Tuesday, February 8, 2011

Little Month, Big Challenge

February may be short, but it's an ambitious month in the Gainey household. On top of continuing January's goal of routine (specifically: exercise, quiet time and showering in the morning- yes, I was showering before, just often after David got home!) I've added a few others.

February's goals are to update the budget weekly, stay under my grocery budget and (the one I'm really scared about) stop criticizing and boasting.

My final Feb goal (which David is working on too) is something I've been convicted of quite recently. Both David and I have noticed over the last year our conversations too often center on what "we do right" and what "others do wrong". I'm ashamed to admit that. How do these conversations happen? Well, I think a big part of it is there's a fine line between sharing your heart with your spouse and tearing someone else down in the process.

The advent of social media like facebook, blogs and even the easy accessibility of mass media at any time of the day or night makes it easier than ever for us to compare ourselves to others. And, in the words of John Acuff, "Our internal dialogue has two modes: extreme criticism or extreme flattery." Whether I'm down in the dumps because another mom appears to have her life all together or feeling unreasonably proud of the fact that I cooked while another family went out to eat ('cause you know, we never do that...) it all stems from the same wrong heart: that I can ever evaluate my worth based on another human being.

I've met so many families, many of them Christian unfortunately, who seemed to have an air of superiority about themselves. You could hear it in their disdain for the choices others around them were making and in their bragging about their own morality. This is not the Gospel. And this is not how I want conversations in our family to sound. We are all made in the image of God and therefore each carry unique value and worth, but we are also all broken by sin, often manifesting in very different ways in our lives, but broken none-the-less. This is how I want to view people. It's how I want our children to view people. To be able to see beauty and inherent worth in each person, while still being able to forgive individual failings. Tearing others down extinguishes this truth in our hearts.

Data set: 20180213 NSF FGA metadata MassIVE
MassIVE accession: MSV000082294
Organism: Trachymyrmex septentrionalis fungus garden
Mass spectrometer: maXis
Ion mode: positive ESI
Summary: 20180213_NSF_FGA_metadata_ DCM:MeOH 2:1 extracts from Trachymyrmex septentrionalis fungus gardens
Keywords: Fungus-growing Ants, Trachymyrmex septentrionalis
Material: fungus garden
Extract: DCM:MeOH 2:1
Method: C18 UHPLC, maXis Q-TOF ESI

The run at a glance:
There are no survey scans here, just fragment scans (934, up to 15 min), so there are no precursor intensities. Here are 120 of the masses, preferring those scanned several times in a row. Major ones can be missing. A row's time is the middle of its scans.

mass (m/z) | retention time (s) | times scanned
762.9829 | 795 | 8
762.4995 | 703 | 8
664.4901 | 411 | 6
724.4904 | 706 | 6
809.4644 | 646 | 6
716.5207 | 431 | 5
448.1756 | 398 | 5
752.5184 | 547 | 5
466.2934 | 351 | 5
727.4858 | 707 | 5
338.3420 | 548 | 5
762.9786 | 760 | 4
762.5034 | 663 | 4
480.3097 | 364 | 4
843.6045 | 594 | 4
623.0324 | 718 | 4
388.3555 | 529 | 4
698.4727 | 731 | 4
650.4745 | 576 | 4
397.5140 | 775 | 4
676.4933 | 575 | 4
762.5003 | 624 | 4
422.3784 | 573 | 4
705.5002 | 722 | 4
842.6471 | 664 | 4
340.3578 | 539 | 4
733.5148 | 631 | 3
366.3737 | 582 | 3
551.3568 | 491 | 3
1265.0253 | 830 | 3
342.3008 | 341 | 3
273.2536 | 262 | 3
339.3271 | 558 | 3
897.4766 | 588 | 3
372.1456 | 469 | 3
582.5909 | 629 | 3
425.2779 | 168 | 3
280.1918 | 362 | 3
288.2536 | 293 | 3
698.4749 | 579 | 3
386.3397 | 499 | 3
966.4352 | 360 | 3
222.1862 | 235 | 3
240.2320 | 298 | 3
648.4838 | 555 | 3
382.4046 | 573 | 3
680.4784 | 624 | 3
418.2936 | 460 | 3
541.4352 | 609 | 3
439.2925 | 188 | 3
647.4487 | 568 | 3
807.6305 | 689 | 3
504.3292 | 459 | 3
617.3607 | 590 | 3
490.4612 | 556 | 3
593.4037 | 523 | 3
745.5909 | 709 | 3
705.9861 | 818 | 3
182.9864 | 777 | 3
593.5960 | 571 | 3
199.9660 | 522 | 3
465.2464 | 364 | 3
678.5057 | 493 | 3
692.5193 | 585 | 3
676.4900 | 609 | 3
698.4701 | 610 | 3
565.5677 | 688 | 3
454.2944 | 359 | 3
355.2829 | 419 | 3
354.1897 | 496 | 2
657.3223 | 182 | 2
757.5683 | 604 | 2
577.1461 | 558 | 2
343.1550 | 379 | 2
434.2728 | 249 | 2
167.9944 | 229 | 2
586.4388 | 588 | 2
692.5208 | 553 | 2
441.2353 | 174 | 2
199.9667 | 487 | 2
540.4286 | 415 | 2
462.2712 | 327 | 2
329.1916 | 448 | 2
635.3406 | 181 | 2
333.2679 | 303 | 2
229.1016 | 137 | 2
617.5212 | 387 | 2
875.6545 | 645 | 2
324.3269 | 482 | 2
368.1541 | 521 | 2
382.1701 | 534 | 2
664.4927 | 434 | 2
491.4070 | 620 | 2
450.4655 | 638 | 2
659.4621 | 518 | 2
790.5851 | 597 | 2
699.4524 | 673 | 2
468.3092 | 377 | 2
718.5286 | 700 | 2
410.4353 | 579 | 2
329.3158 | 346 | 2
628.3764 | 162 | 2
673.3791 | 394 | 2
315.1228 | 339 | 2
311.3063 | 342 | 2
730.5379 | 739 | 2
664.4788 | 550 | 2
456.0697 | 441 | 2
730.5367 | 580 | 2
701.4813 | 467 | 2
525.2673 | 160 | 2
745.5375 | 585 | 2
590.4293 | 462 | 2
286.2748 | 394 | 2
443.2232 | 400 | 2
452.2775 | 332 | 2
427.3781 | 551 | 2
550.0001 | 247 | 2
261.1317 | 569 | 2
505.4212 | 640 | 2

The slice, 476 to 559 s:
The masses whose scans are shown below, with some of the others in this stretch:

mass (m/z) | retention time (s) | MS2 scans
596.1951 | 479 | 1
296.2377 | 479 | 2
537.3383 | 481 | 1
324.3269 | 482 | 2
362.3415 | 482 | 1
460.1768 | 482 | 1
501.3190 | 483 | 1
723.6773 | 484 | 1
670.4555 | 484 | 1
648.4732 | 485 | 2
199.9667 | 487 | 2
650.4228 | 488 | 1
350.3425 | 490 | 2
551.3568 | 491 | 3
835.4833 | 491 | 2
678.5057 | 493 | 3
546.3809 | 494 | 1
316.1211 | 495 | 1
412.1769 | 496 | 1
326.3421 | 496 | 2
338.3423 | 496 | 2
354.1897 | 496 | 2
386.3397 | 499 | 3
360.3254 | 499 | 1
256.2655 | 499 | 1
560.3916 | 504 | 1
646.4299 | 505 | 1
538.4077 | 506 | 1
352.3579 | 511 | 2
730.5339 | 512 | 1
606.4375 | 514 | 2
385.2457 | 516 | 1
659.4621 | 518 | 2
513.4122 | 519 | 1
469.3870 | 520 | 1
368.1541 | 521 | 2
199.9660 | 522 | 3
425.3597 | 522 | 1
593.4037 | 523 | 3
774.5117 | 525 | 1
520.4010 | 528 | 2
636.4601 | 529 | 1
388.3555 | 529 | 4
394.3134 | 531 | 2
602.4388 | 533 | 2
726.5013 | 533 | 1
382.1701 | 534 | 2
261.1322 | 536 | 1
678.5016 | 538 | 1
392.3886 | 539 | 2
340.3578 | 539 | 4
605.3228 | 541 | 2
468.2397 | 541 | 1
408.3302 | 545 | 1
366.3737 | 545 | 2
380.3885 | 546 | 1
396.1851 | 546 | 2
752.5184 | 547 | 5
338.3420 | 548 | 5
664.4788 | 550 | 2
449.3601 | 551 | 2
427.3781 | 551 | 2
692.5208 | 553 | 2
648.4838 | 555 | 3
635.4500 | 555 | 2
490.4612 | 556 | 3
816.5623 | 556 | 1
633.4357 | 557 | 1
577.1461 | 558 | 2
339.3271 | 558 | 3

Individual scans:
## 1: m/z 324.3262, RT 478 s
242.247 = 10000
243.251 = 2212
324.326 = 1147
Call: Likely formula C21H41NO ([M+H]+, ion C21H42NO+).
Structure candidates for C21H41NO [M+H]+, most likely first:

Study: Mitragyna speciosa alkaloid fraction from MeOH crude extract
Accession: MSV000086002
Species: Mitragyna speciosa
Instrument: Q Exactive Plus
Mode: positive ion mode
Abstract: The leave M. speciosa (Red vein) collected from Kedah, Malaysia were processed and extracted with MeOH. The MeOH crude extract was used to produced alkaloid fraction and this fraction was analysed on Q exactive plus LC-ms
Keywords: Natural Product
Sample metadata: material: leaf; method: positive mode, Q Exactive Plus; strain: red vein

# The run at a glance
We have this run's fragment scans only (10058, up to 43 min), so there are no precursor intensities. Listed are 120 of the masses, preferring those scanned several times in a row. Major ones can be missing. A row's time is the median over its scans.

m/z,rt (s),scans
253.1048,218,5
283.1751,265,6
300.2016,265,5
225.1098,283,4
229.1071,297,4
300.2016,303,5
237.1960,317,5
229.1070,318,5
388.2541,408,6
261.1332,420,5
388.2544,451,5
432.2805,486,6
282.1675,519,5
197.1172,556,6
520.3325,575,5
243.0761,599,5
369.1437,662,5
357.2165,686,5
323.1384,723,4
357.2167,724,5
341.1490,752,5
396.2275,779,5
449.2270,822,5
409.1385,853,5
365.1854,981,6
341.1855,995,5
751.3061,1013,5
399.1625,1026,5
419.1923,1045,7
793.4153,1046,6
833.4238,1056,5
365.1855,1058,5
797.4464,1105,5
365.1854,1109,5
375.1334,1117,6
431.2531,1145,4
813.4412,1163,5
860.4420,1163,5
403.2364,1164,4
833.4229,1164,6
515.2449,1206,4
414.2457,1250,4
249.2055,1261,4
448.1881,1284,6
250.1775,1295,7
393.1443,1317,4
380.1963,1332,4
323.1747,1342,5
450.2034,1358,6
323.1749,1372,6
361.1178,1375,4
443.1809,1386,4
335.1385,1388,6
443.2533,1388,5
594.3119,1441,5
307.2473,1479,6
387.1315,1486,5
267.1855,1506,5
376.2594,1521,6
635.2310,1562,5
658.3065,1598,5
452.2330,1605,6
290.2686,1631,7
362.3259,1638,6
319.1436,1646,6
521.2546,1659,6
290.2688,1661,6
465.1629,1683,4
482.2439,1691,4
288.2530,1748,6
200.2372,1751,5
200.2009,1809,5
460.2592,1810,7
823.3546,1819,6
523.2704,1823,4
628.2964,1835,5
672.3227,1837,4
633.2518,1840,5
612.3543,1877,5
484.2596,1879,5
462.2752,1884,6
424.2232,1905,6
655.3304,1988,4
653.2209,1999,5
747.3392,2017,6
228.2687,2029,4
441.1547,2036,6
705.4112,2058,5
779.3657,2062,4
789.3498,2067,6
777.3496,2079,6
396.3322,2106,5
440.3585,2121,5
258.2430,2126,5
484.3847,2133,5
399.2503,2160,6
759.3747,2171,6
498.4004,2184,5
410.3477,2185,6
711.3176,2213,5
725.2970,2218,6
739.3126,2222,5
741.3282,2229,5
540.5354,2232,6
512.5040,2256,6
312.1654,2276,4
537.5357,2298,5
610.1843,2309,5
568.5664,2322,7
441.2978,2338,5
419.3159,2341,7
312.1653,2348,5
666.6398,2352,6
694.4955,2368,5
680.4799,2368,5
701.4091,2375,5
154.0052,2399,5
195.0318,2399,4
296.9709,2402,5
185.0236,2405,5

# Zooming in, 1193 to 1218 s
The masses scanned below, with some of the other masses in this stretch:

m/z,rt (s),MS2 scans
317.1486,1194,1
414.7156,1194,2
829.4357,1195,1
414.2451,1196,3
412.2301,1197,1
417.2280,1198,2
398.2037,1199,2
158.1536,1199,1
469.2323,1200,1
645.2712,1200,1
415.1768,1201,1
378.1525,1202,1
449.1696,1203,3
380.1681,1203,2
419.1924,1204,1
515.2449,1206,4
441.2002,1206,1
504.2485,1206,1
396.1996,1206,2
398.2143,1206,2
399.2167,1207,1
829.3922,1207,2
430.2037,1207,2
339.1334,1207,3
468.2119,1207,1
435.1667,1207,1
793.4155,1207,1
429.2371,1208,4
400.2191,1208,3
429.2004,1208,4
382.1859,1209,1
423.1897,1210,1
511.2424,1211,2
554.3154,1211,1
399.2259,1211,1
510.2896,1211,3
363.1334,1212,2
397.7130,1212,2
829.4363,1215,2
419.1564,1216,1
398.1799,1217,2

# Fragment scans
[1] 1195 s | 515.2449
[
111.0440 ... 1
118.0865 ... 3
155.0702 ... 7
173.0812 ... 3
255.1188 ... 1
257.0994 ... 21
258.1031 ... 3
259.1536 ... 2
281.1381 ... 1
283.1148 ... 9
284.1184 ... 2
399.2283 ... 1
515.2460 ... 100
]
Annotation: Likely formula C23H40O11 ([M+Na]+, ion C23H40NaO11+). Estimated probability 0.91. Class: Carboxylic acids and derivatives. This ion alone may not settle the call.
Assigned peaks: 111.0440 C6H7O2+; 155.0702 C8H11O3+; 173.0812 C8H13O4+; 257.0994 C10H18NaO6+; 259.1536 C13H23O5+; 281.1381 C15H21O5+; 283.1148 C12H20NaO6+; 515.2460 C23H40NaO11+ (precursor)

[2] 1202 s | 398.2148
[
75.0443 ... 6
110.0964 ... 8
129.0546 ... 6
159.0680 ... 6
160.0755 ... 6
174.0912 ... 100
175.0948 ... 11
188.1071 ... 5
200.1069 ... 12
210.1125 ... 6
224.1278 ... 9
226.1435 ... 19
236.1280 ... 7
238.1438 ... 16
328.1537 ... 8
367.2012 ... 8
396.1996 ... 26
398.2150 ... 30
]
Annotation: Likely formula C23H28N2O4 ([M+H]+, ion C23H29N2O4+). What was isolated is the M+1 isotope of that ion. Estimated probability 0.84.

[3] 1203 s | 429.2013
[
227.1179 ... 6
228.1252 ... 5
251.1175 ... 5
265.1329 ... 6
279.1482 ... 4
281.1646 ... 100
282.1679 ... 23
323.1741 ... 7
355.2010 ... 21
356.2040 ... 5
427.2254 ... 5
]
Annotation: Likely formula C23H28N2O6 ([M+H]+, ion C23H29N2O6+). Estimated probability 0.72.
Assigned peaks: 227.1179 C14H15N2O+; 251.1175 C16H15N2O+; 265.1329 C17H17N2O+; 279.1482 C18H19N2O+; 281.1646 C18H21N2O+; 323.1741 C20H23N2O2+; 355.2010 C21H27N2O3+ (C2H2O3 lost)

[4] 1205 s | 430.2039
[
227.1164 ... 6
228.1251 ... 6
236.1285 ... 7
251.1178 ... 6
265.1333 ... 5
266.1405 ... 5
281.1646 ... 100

How does that look in real life?
Here are some verses I'm praying will make their way from my head to my heart:

"Finally, brothers, whatever is true, whatever is noble, whatever is right, whatever is pure, whatever is lovely, whatever is admirable--if anything is excellent or praiseworthy--think about such things." (Phillipians 4:8)

"For all have sinned and fall short of the glory of God." (Romans 3:23)

"A man's wisdom gives him patience; it is to his glory to overlook an offense" (Prov. 19:11)

"My dear brothers, take note of this: Everyone should be quick to listen, slow to speak and slow to become angry..." (James 1:19)

"Forgive as the Lord forgave you" (Col. 3:13)

I think it's important that we can be open with one another about what is on our heart, but not at someone else's expense.

I know this won't be an easy habit to build, but I hope by approaching it intentionally and with prayer that February will be a month I get better at showing love in my speech. Isn't love what this month is supposed to be about anyway?

"Love is patient, love is kind. It does not envy, it does not boast, it is not proud. It is not rude, it is not self-seeking, it is not easily angered, it keeps no record of wrongs." -1st Corinthians 13:4-5

1 comment:

Stephanie Cunningham said...

We've been noticing/addressing the same thing recently! Thanks for sharing your thoughts...so convicting! My verse of the week is from James 3 on taming the tongue...coincidence? I think not ;]